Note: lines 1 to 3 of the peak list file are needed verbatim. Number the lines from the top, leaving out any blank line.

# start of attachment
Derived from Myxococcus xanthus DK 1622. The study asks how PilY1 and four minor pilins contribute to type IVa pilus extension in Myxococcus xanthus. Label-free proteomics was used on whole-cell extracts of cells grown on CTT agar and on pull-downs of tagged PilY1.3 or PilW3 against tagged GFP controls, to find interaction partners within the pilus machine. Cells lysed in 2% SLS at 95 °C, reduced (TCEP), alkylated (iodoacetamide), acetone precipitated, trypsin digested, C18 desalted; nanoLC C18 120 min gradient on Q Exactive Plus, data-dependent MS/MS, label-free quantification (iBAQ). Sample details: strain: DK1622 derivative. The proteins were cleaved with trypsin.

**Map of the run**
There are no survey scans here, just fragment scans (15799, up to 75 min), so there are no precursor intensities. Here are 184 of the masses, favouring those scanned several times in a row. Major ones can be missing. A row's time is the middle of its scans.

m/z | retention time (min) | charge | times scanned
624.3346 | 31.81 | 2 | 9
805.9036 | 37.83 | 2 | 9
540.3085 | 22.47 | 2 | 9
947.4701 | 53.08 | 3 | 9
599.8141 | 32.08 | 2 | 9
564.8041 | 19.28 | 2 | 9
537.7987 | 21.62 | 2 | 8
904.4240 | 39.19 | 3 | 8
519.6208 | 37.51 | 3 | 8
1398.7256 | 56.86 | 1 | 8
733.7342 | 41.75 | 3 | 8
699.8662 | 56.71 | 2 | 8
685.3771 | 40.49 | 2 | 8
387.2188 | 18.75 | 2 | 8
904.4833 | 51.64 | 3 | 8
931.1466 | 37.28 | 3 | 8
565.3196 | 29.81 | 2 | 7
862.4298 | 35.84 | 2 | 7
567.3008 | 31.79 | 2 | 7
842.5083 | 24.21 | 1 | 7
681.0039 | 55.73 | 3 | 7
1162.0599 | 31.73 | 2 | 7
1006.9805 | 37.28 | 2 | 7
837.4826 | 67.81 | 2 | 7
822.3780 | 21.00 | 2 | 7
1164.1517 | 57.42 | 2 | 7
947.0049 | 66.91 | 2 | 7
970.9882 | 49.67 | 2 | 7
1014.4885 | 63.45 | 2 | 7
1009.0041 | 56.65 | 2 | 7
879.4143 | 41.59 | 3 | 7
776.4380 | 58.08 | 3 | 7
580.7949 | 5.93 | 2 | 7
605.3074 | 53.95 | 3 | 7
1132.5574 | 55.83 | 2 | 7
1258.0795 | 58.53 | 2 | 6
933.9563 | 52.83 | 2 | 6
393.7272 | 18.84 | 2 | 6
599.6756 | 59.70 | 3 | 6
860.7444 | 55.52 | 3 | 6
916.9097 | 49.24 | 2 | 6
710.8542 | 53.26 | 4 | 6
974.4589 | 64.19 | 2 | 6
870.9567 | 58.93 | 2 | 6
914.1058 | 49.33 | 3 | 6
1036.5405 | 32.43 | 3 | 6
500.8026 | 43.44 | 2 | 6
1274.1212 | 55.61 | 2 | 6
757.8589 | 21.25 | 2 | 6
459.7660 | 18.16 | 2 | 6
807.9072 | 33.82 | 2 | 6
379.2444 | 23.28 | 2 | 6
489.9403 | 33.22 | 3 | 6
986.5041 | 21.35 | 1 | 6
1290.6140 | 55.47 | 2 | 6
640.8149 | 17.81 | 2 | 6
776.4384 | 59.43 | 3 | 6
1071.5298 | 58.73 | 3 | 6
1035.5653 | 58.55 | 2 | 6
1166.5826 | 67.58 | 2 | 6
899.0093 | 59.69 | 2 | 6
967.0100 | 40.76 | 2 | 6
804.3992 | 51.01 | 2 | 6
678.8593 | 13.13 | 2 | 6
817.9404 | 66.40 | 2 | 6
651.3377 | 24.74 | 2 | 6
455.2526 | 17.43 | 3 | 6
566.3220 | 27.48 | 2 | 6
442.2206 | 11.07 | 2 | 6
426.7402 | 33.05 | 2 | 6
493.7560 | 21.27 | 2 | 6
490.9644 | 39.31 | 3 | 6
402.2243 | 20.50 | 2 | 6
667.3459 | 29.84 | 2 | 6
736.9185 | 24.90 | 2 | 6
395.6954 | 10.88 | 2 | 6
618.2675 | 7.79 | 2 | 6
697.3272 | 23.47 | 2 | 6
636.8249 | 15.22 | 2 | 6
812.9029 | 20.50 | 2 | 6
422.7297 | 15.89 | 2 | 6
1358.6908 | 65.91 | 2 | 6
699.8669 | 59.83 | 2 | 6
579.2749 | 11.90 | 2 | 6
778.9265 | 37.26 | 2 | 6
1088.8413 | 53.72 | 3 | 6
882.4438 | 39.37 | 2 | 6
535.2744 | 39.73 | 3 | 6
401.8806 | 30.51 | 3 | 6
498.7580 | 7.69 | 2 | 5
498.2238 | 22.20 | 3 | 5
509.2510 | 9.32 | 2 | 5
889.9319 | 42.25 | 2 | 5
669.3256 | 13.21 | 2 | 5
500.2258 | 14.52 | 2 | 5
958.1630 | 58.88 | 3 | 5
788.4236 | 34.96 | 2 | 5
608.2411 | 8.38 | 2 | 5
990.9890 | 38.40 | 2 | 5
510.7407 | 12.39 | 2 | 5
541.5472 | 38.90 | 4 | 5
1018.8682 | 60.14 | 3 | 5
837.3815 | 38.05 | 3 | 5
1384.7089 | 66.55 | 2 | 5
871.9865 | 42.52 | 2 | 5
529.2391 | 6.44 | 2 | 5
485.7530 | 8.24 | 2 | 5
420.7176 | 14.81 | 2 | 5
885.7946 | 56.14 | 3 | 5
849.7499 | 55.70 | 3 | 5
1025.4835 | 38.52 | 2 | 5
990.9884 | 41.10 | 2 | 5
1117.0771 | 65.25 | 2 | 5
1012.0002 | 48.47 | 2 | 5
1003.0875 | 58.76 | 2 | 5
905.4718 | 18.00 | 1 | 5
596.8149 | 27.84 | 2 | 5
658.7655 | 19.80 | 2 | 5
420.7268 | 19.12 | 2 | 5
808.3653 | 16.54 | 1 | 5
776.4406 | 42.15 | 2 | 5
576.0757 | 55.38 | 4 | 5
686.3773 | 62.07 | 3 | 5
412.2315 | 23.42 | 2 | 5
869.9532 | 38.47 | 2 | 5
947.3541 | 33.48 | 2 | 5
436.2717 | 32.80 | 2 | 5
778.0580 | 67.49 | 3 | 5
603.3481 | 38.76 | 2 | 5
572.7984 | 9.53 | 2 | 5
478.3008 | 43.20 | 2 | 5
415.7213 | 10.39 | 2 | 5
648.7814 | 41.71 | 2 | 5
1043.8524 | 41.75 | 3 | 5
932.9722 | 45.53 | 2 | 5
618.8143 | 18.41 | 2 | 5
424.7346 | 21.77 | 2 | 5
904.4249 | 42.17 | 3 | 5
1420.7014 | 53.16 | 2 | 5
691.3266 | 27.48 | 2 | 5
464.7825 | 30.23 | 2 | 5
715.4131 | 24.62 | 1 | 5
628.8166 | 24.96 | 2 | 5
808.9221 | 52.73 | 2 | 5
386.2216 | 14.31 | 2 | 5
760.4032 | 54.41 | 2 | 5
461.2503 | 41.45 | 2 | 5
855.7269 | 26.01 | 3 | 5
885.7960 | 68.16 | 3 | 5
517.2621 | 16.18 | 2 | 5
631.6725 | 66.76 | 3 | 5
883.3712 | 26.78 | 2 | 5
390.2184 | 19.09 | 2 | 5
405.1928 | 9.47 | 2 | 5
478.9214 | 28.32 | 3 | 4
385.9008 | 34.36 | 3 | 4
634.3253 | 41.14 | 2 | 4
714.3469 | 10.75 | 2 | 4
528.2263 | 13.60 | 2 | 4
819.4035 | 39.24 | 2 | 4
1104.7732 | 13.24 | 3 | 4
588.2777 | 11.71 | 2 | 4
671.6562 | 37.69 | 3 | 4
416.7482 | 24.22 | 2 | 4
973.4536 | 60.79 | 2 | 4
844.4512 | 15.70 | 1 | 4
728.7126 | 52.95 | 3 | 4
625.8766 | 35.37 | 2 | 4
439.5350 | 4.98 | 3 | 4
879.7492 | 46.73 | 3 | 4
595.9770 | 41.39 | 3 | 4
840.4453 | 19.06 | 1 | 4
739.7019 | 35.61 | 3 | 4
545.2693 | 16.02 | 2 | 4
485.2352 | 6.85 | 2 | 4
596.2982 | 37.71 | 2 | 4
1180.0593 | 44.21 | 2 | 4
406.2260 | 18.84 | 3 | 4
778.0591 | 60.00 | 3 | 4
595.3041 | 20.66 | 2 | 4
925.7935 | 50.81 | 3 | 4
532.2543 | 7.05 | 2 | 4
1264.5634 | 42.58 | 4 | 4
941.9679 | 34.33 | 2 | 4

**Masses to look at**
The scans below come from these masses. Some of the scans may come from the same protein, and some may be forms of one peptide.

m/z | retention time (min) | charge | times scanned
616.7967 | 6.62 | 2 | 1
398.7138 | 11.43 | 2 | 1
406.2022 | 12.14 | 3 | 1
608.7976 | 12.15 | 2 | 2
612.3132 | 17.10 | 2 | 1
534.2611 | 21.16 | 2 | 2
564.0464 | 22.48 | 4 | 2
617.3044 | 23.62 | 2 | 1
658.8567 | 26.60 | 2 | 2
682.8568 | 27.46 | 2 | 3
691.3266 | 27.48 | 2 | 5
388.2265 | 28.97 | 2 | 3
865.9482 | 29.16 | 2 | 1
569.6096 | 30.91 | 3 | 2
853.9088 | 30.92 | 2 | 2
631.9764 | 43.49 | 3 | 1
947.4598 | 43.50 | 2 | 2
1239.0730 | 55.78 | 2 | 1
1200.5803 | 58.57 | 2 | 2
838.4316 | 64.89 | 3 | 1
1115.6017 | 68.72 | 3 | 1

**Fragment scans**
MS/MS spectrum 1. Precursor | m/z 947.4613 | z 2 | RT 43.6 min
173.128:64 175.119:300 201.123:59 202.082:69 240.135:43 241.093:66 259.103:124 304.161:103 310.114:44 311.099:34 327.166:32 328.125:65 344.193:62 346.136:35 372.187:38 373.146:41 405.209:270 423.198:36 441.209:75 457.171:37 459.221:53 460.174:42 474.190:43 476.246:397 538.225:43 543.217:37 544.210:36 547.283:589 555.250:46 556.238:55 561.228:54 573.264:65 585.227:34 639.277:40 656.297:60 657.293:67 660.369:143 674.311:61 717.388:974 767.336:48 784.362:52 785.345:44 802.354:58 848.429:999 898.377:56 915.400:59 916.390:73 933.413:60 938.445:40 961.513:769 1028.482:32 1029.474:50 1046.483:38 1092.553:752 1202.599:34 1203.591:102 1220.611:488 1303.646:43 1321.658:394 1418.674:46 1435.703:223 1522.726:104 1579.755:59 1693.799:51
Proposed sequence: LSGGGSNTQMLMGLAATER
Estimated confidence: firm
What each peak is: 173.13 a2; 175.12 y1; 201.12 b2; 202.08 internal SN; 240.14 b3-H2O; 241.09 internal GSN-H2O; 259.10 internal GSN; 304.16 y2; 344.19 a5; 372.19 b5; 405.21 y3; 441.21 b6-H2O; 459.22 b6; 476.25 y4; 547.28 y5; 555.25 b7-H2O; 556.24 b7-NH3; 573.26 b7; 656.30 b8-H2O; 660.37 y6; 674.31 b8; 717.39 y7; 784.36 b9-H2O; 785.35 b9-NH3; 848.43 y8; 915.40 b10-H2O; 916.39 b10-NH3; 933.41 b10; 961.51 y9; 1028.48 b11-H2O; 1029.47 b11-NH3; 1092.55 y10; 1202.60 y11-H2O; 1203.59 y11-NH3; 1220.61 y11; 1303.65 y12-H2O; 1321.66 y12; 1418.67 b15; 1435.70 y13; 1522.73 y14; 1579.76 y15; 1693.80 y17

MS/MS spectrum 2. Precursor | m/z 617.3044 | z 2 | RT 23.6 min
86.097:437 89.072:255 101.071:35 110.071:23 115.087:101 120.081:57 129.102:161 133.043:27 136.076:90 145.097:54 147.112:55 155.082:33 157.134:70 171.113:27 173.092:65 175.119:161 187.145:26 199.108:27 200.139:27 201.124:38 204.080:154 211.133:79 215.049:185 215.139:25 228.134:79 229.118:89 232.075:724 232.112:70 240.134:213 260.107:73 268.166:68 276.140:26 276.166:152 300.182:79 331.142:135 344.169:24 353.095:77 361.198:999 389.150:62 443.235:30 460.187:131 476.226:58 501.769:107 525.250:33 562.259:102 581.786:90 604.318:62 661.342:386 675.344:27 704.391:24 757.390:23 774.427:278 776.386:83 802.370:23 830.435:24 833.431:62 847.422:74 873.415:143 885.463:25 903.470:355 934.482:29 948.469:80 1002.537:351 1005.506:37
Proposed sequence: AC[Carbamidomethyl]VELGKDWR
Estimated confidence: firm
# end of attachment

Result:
Derived from Myxococcus xanthus DK 1622. The study asks how PilY1 and four minor pilins contribute to type IVa pilus extension in Myxococcus xanthus. Label-free proteomics was used on whole-cell extracts of cells grown on CTT agar and on pull-downs of tagged PilY1.3 or PilW3 against tagged GFP controls, to find interaction partners within the pilus machine. Cells lysed in 2% SLS at 95 °C, reduced (TCEP), alkylated (iodoacetamide), acetone precipitated, trypsin digested, C18 desalted; nanoLC C18 120 min gradient on Q Exactive Plus, data-dependent MS/MS, label-free quantification (iBAQ). Sample details: strain: DK1622 derivative. The proteins were cleaved with trypsin.

**Map of the run**
There are no survey scans here, just fragment scans (15799, up to 75 min), so there are no precursor intensities. Here are 184 of the masses, favouring those scanned several times in a row. Major ones can be missing. A row's time is the middle of its scans.